In April of 2019, Raymond, and her hiking partner, Erik Ludwig, began to hike a part of the Continental Divide Trail.

The trail is 3,100 miles, stretching between Mexico and Canada. The CDT, along with the Pacific Crest Trail, and the Appalachian Trail, form what is known as the Triple Crown of Hiking in the United States.

“We only did a few thousand miles, due to tough weather,” Raymond said.

The poor weather also made it hard to total the number of hiking days they had. After around five weeks of hiking, they reached a point of snow on the trail.

“A lot of people just kinda slogged through, but we chose not to, because we actually wanted to be up in the mountains. A lot of people were taking some of the low routes,” she said.

It was then they opted to leave the trail and return later.

“We hopped off in early June, maybe, and hopped back on, July 5 or July 6. Then we hopped off the first week of September,” she said.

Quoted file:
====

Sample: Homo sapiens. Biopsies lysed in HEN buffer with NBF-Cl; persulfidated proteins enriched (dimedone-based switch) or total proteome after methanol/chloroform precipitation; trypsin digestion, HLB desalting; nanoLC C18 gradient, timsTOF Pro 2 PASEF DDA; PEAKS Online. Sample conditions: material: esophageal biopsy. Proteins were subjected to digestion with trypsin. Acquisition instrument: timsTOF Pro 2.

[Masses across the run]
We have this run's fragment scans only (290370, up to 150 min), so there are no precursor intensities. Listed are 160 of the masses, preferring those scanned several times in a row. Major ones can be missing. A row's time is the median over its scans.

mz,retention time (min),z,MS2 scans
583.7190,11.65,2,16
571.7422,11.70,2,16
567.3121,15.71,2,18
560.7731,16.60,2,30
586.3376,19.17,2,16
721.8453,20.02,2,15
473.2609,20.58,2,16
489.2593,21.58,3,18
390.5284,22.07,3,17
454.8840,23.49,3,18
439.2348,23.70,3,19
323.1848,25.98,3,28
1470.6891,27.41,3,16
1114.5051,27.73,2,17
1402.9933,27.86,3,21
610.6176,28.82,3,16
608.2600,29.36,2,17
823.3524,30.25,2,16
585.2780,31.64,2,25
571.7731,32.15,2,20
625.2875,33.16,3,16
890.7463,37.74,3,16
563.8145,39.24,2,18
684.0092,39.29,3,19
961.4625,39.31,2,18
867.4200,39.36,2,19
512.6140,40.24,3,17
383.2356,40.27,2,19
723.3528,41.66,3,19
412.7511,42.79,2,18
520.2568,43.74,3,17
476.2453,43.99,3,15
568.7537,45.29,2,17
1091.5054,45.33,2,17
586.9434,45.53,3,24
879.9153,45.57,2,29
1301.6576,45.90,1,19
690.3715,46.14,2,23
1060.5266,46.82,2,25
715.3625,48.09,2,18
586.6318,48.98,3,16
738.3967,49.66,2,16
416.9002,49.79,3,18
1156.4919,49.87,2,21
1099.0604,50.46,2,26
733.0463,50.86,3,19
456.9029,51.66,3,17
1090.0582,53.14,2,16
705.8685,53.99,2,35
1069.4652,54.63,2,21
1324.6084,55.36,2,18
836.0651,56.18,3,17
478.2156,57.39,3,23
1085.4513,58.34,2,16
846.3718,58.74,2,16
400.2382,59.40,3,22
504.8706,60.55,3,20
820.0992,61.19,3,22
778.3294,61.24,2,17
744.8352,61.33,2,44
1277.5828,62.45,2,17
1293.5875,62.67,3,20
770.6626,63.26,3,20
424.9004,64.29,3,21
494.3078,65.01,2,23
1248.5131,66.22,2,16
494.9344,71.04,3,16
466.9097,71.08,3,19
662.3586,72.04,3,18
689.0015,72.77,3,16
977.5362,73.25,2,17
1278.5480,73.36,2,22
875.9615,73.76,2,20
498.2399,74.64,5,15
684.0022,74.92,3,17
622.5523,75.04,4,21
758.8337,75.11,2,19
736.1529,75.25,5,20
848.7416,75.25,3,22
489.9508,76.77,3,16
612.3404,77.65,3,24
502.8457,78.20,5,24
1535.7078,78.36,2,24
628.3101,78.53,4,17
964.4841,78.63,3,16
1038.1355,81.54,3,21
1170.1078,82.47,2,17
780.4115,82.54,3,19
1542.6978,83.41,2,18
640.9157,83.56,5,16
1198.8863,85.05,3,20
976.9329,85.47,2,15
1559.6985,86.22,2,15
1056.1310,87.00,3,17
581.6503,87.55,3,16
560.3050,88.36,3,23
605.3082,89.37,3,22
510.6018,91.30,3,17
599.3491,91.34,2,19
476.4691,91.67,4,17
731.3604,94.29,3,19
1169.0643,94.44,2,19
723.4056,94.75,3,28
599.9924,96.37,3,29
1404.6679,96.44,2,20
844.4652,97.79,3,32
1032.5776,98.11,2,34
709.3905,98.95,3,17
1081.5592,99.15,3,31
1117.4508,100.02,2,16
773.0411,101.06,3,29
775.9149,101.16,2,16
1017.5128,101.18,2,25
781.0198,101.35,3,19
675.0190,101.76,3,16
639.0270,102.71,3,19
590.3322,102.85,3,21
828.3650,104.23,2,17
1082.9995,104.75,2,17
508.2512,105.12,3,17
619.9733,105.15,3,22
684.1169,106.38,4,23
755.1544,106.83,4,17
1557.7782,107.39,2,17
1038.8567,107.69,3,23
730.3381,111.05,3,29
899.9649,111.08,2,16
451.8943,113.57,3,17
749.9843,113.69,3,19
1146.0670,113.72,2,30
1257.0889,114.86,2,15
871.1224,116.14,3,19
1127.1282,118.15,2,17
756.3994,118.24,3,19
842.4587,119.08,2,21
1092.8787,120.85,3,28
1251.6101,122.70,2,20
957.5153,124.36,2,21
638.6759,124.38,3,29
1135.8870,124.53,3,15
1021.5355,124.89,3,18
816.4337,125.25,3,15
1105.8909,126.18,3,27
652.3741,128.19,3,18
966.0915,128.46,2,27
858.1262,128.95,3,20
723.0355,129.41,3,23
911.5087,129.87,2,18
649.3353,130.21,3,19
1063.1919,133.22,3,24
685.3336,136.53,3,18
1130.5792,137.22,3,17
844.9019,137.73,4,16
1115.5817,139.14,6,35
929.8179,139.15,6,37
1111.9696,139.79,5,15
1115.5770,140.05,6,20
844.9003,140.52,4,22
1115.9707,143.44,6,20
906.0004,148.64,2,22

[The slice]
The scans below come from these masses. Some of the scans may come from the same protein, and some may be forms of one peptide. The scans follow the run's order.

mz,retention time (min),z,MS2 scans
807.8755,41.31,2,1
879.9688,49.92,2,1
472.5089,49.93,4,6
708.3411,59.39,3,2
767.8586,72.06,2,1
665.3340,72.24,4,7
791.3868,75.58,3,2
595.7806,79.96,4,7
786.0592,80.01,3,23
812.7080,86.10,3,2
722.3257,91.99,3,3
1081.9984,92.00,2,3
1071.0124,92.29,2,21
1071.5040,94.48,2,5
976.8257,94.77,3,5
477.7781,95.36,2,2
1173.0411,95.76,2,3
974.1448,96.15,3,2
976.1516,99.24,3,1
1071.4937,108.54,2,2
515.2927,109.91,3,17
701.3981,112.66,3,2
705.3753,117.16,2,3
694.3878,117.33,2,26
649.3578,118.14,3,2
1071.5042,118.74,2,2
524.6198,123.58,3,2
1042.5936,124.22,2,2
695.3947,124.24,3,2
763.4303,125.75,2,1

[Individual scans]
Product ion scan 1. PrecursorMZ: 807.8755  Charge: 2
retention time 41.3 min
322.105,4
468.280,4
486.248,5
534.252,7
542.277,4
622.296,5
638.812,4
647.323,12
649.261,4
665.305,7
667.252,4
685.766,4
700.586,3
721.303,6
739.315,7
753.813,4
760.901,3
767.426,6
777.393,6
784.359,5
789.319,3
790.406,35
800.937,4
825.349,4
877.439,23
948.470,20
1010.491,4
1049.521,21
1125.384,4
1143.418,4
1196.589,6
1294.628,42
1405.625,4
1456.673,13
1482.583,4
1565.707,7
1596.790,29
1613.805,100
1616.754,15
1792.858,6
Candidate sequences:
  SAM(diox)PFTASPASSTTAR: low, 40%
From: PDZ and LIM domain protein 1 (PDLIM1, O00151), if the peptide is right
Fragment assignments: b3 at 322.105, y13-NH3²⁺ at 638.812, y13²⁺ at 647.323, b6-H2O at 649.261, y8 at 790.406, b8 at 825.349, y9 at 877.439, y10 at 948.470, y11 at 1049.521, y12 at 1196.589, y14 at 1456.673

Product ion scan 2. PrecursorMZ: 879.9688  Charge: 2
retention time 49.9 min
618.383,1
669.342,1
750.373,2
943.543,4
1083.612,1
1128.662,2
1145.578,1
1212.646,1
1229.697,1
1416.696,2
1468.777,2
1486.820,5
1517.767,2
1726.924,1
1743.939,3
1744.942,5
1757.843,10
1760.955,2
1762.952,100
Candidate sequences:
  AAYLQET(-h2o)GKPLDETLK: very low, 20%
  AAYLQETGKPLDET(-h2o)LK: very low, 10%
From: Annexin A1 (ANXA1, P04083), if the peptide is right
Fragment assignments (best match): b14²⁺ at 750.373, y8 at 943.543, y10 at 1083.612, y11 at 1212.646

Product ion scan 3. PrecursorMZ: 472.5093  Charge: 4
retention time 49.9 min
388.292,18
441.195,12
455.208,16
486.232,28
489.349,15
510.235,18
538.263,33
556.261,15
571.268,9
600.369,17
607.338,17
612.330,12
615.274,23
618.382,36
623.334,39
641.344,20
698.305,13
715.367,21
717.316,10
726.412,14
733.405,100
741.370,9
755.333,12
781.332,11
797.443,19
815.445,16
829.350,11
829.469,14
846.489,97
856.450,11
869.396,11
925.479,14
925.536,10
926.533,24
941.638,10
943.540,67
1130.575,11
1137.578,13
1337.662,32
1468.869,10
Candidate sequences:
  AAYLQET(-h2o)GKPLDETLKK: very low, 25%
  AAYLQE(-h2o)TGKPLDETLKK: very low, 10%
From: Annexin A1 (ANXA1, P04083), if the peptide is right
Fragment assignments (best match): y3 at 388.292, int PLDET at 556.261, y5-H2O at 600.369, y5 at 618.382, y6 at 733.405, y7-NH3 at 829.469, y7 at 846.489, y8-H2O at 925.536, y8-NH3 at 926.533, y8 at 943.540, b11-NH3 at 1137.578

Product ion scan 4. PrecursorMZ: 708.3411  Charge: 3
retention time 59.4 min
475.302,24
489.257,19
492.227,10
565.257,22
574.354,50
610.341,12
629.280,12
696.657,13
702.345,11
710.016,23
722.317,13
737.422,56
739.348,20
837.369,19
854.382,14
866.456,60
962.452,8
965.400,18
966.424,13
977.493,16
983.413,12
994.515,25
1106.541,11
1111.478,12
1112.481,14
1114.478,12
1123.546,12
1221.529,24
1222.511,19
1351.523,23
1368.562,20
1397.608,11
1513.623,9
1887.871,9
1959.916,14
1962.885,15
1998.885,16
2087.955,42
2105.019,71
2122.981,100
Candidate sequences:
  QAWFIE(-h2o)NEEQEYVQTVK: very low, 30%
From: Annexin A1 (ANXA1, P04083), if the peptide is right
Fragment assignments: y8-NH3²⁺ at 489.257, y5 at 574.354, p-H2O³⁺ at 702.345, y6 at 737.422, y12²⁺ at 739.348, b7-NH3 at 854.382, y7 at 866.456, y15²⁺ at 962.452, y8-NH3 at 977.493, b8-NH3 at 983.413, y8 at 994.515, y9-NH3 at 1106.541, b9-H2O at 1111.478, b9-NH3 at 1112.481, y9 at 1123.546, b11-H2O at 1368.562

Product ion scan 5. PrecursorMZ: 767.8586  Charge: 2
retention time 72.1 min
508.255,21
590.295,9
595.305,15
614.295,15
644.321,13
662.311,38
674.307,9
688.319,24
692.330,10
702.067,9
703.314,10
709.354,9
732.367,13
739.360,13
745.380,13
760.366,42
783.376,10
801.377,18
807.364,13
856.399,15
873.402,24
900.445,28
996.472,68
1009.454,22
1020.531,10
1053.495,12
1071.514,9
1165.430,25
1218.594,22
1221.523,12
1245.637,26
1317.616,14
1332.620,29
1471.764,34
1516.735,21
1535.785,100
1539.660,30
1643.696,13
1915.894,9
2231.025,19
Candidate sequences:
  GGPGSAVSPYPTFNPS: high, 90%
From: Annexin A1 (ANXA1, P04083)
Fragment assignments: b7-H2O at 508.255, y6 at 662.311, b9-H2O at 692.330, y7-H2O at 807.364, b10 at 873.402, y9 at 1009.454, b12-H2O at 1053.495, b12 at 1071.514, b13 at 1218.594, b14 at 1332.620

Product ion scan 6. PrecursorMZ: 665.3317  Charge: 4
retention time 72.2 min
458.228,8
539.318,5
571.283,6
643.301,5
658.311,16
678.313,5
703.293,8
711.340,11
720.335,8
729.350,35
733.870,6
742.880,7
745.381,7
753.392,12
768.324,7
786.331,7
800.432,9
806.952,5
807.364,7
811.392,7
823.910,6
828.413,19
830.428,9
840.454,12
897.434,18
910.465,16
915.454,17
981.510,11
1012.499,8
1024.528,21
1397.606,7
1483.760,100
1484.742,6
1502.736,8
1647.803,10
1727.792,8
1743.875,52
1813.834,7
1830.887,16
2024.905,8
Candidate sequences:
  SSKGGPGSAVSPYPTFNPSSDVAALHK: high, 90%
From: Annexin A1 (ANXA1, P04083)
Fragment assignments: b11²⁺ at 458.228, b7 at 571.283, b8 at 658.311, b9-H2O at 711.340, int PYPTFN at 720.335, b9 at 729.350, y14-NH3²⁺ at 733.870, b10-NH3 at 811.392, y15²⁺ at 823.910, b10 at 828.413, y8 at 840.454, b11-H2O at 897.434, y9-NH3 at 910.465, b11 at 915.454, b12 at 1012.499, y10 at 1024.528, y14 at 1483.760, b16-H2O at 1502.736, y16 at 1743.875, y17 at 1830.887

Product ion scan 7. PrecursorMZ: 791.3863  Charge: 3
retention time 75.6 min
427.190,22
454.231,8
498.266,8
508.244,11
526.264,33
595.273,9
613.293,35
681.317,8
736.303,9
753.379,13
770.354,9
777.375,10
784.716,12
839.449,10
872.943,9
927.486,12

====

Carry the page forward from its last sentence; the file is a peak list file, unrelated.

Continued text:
The total miles they hiked were 2,200-2,300 miles. Just a few hundred miles less than a hike that Raymond did in 2012, the Pacific Coast Trail.

Beginning in May of 2012, Raymond did what is called a through-hike of the PCT. The PCT is 2,650-miles long, extending from Campo, on the United States and Mexico border, to Manning Park, British Columbia.

It took Raymond, and her hiking partner, 113 days to hike the trail.

She had wanted to explore the west, however, because of the water issues, Raymond said she had an issue with living there. She added that was why she chose to live on the East Coast.

“I thought, what better way to hike it,” she said.

With her work as a seasonal educator, it was easy for Raymond to tackle the hike.

“We hiked it on the cusp of not many people using their phones to navigate yet,” she said.

Raymond, and her hiking partner, brought a map, compass and left their phones behind.

“We were really just kind of out there. It was definitely a learning experience,” she said.